This book is a great read and the recipes are incredible. Obviously the recipes were actually tested for the book. I love the way the chapters are arranged focusing one one protein or type of food. Each chapter begins with a rice bowl type dish using either lamb, beef, chicken etc. The lamb is incredible. The pickles are well worth the time to make - the Jalapeño Bourbon Pickle is exceptional and the Pineapple Jicama is a do over (have made three times already!) The stories in the book are well worth the read as well. This is a book you will keep going back to throughout the year, can't wait to make the winter kimchi with red cabbage and bacon!
Now I have to make a trip to Louisville to eat at his restaurants (and do the bourbon trail - again ;-)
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5.0 von 5 Sternen Southern meets east over burbon and kimchi. 5. Mai 2013
Von P. Dean - Veröffentlicht auf
Format:Gebundene Ausgabe|Verifizierter Kauf
In this era of modernist food and hyper gourmet foods its nice to see southern comfort food with a fresh twist.
Lee and his editor have filled this book with recipes and a good bit of his story.
Often many cook books are over stuffed with bio's and lack recipes.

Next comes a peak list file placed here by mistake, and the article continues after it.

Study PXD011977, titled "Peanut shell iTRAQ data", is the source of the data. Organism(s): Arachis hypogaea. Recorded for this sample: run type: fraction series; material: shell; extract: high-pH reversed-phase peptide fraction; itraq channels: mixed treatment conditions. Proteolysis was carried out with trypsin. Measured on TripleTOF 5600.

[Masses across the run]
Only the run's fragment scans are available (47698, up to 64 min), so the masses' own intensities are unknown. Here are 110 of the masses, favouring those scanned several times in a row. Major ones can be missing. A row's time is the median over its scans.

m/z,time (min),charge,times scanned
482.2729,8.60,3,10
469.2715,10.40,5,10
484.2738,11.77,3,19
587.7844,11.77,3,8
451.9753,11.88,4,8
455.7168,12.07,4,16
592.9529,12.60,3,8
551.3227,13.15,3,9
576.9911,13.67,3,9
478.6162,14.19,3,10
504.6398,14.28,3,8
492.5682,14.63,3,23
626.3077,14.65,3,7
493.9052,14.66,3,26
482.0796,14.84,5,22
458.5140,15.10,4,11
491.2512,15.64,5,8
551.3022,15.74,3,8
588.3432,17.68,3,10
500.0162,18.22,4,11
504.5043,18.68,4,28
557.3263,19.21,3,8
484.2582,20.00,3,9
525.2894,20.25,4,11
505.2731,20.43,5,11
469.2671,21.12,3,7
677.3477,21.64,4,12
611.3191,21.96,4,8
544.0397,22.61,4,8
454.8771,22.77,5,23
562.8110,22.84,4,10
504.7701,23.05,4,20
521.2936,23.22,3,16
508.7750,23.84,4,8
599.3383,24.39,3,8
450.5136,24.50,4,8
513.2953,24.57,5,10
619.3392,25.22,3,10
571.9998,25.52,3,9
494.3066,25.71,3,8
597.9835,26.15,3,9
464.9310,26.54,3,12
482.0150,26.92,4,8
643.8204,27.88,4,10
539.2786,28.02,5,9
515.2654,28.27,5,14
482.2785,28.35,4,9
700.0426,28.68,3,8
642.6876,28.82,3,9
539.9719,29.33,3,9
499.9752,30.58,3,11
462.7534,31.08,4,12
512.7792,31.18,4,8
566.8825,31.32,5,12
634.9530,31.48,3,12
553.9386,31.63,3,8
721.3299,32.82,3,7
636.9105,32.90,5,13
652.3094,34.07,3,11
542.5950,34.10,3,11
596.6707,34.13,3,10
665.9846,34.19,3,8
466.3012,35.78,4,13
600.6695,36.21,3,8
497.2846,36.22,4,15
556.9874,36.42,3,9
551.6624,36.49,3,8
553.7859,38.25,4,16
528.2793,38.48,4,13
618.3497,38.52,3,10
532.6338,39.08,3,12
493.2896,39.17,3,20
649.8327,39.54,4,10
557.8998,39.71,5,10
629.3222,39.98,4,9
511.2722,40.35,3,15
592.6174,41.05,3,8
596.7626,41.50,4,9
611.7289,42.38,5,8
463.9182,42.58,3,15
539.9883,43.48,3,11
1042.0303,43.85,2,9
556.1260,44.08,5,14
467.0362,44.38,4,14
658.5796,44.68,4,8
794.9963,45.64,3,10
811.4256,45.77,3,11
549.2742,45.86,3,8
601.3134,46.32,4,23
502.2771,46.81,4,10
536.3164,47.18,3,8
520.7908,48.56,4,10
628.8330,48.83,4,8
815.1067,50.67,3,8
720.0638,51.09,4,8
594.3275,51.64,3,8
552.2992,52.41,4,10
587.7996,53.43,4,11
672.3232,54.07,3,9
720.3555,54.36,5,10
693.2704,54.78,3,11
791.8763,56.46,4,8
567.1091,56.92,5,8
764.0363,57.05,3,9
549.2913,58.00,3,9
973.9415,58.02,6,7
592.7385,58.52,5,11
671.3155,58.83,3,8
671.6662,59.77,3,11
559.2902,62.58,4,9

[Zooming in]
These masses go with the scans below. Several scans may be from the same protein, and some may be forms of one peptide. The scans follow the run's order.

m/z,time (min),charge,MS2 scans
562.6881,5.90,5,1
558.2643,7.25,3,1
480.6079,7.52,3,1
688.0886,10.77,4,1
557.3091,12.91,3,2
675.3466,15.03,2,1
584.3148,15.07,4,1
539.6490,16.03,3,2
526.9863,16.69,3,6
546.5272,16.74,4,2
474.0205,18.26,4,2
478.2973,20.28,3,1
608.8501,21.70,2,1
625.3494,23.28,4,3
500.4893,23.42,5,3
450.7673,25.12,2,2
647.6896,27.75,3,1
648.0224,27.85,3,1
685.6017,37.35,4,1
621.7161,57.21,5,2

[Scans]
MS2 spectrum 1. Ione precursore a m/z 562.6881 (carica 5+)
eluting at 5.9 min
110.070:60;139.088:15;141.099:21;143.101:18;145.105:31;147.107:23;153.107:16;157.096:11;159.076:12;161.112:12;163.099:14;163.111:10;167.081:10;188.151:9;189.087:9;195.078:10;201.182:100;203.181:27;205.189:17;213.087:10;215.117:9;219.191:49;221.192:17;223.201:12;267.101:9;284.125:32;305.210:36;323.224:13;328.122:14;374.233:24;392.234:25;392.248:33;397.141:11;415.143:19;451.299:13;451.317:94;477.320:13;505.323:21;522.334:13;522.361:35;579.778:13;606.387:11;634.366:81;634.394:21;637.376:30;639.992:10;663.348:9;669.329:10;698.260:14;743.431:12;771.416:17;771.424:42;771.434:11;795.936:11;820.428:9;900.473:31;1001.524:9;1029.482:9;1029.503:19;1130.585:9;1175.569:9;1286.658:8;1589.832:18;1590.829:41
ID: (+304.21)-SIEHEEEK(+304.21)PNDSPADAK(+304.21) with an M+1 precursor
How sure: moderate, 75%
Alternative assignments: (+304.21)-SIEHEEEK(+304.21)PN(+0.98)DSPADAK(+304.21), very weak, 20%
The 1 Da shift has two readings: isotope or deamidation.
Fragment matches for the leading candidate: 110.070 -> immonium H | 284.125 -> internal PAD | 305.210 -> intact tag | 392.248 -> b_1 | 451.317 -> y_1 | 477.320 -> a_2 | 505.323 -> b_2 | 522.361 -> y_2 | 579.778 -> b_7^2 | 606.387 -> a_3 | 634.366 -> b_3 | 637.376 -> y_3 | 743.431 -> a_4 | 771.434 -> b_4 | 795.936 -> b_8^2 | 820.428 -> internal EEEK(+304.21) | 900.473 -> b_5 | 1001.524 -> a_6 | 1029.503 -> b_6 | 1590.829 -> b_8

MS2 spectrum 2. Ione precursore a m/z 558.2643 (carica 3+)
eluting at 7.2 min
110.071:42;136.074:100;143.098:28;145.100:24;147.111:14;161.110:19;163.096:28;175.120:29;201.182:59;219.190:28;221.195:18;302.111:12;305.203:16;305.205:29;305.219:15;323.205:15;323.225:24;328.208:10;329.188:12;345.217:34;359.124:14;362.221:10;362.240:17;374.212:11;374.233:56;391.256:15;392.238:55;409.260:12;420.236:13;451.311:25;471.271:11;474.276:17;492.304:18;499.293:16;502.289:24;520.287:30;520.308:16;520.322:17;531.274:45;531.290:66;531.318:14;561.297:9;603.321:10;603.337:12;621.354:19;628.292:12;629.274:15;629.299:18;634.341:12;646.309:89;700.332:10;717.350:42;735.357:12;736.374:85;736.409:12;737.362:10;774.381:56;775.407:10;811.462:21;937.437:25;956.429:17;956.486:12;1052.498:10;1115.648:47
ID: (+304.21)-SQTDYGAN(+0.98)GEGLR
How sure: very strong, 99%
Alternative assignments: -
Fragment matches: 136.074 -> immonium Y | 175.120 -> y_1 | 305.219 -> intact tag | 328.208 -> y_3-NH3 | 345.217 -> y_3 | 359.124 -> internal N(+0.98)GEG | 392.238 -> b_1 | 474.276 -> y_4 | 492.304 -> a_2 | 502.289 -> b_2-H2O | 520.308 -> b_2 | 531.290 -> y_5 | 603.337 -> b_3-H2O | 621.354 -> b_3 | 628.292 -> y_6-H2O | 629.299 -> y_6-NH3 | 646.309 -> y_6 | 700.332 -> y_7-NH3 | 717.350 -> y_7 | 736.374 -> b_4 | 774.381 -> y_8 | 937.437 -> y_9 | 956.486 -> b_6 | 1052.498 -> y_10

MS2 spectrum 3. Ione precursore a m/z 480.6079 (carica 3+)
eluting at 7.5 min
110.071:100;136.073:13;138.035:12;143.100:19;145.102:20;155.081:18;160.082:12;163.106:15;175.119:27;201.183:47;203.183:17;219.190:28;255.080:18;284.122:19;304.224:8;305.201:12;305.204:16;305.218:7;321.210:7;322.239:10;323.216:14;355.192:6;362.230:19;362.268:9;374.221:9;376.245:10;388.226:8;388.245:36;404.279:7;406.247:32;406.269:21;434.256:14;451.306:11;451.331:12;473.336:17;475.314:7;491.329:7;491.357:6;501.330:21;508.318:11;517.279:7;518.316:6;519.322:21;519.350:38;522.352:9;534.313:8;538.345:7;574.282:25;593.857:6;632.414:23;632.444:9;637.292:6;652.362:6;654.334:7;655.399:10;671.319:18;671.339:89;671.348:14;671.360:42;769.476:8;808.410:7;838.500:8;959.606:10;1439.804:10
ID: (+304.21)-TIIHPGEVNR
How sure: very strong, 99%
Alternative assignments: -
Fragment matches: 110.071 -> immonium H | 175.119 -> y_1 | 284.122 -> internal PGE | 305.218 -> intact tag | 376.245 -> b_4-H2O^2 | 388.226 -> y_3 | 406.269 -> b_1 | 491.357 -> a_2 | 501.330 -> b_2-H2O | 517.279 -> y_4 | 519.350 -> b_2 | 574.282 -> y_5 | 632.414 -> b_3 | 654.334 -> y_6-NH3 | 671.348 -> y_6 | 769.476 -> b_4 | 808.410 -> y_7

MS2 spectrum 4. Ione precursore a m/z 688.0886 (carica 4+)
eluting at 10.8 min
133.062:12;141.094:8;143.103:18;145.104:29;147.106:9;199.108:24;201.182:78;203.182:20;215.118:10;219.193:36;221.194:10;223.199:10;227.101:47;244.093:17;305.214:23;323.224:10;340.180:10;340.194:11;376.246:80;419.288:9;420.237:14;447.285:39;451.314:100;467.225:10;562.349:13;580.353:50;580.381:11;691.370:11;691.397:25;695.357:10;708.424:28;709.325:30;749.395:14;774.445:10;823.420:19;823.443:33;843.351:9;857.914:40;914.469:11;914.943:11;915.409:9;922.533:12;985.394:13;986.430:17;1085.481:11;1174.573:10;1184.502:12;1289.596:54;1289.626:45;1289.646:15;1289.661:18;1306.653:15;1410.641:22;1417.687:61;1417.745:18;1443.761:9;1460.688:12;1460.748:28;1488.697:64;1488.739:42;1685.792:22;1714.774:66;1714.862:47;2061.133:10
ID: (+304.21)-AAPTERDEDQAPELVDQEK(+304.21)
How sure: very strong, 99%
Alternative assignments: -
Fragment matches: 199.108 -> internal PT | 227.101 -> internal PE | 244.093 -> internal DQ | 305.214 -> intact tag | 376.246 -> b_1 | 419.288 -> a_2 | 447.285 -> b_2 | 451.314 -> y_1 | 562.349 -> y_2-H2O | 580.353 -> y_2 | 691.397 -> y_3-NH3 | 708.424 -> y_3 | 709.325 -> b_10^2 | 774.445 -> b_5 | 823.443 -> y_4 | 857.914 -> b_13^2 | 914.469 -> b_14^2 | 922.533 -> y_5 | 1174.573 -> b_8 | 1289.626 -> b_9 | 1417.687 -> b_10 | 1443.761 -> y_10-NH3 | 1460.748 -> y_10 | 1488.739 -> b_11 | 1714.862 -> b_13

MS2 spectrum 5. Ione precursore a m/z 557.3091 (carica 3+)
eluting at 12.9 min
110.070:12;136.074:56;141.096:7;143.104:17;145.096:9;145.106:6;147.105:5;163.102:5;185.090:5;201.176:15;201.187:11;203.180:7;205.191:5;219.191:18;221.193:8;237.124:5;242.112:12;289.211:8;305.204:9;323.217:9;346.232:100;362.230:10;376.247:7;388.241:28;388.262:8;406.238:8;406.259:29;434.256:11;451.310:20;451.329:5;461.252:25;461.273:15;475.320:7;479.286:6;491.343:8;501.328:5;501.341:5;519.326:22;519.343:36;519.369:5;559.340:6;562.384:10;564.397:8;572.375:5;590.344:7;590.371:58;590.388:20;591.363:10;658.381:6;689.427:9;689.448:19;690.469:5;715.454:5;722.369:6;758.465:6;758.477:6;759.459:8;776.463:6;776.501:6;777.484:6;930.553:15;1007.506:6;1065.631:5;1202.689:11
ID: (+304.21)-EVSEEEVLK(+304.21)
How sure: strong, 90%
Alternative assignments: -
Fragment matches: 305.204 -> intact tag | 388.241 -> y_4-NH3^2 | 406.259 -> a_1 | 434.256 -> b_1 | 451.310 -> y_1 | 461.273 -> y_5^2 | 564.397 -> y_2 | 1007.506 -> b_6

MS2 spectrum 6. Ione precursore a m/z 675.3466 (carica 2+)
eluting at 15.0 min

The recipes in this book are honest and very approachable.
I have only cooked a handful of recipes, but all have been very good.
Lee's take on chicken and savory waffles is the best thing ive had so far.

Also the Tobacco cookies are awesome and very unique.

This cook book is a great addition for anyone that loves both southern cooking and lets say David Chang's Momofuku.
15 von 20 Kunden fanden die folgende Rezension hilfreich
5.0 von 5 Sternen GOOD FIND 16. Mai 2013
Von I. Darren - Veröffentlicht auf
Format:Gebundene Ausgabe
Food from the American South with a bit of a twist is what this book promised, which hopefully won't scare ultra-conservative traditionalists away.

The author has adopted Southern food as his own style, but elements of his Korean roots and classical French culinary training seep through. Through this book it is hoped that the reader will be able to "do it for themselves" without any problem, with over 100 foolproof recipes on offer. In between the recipes is a bit of a diary-style look at the author's life to date to provide additional context and a bit of an interesting read to boot.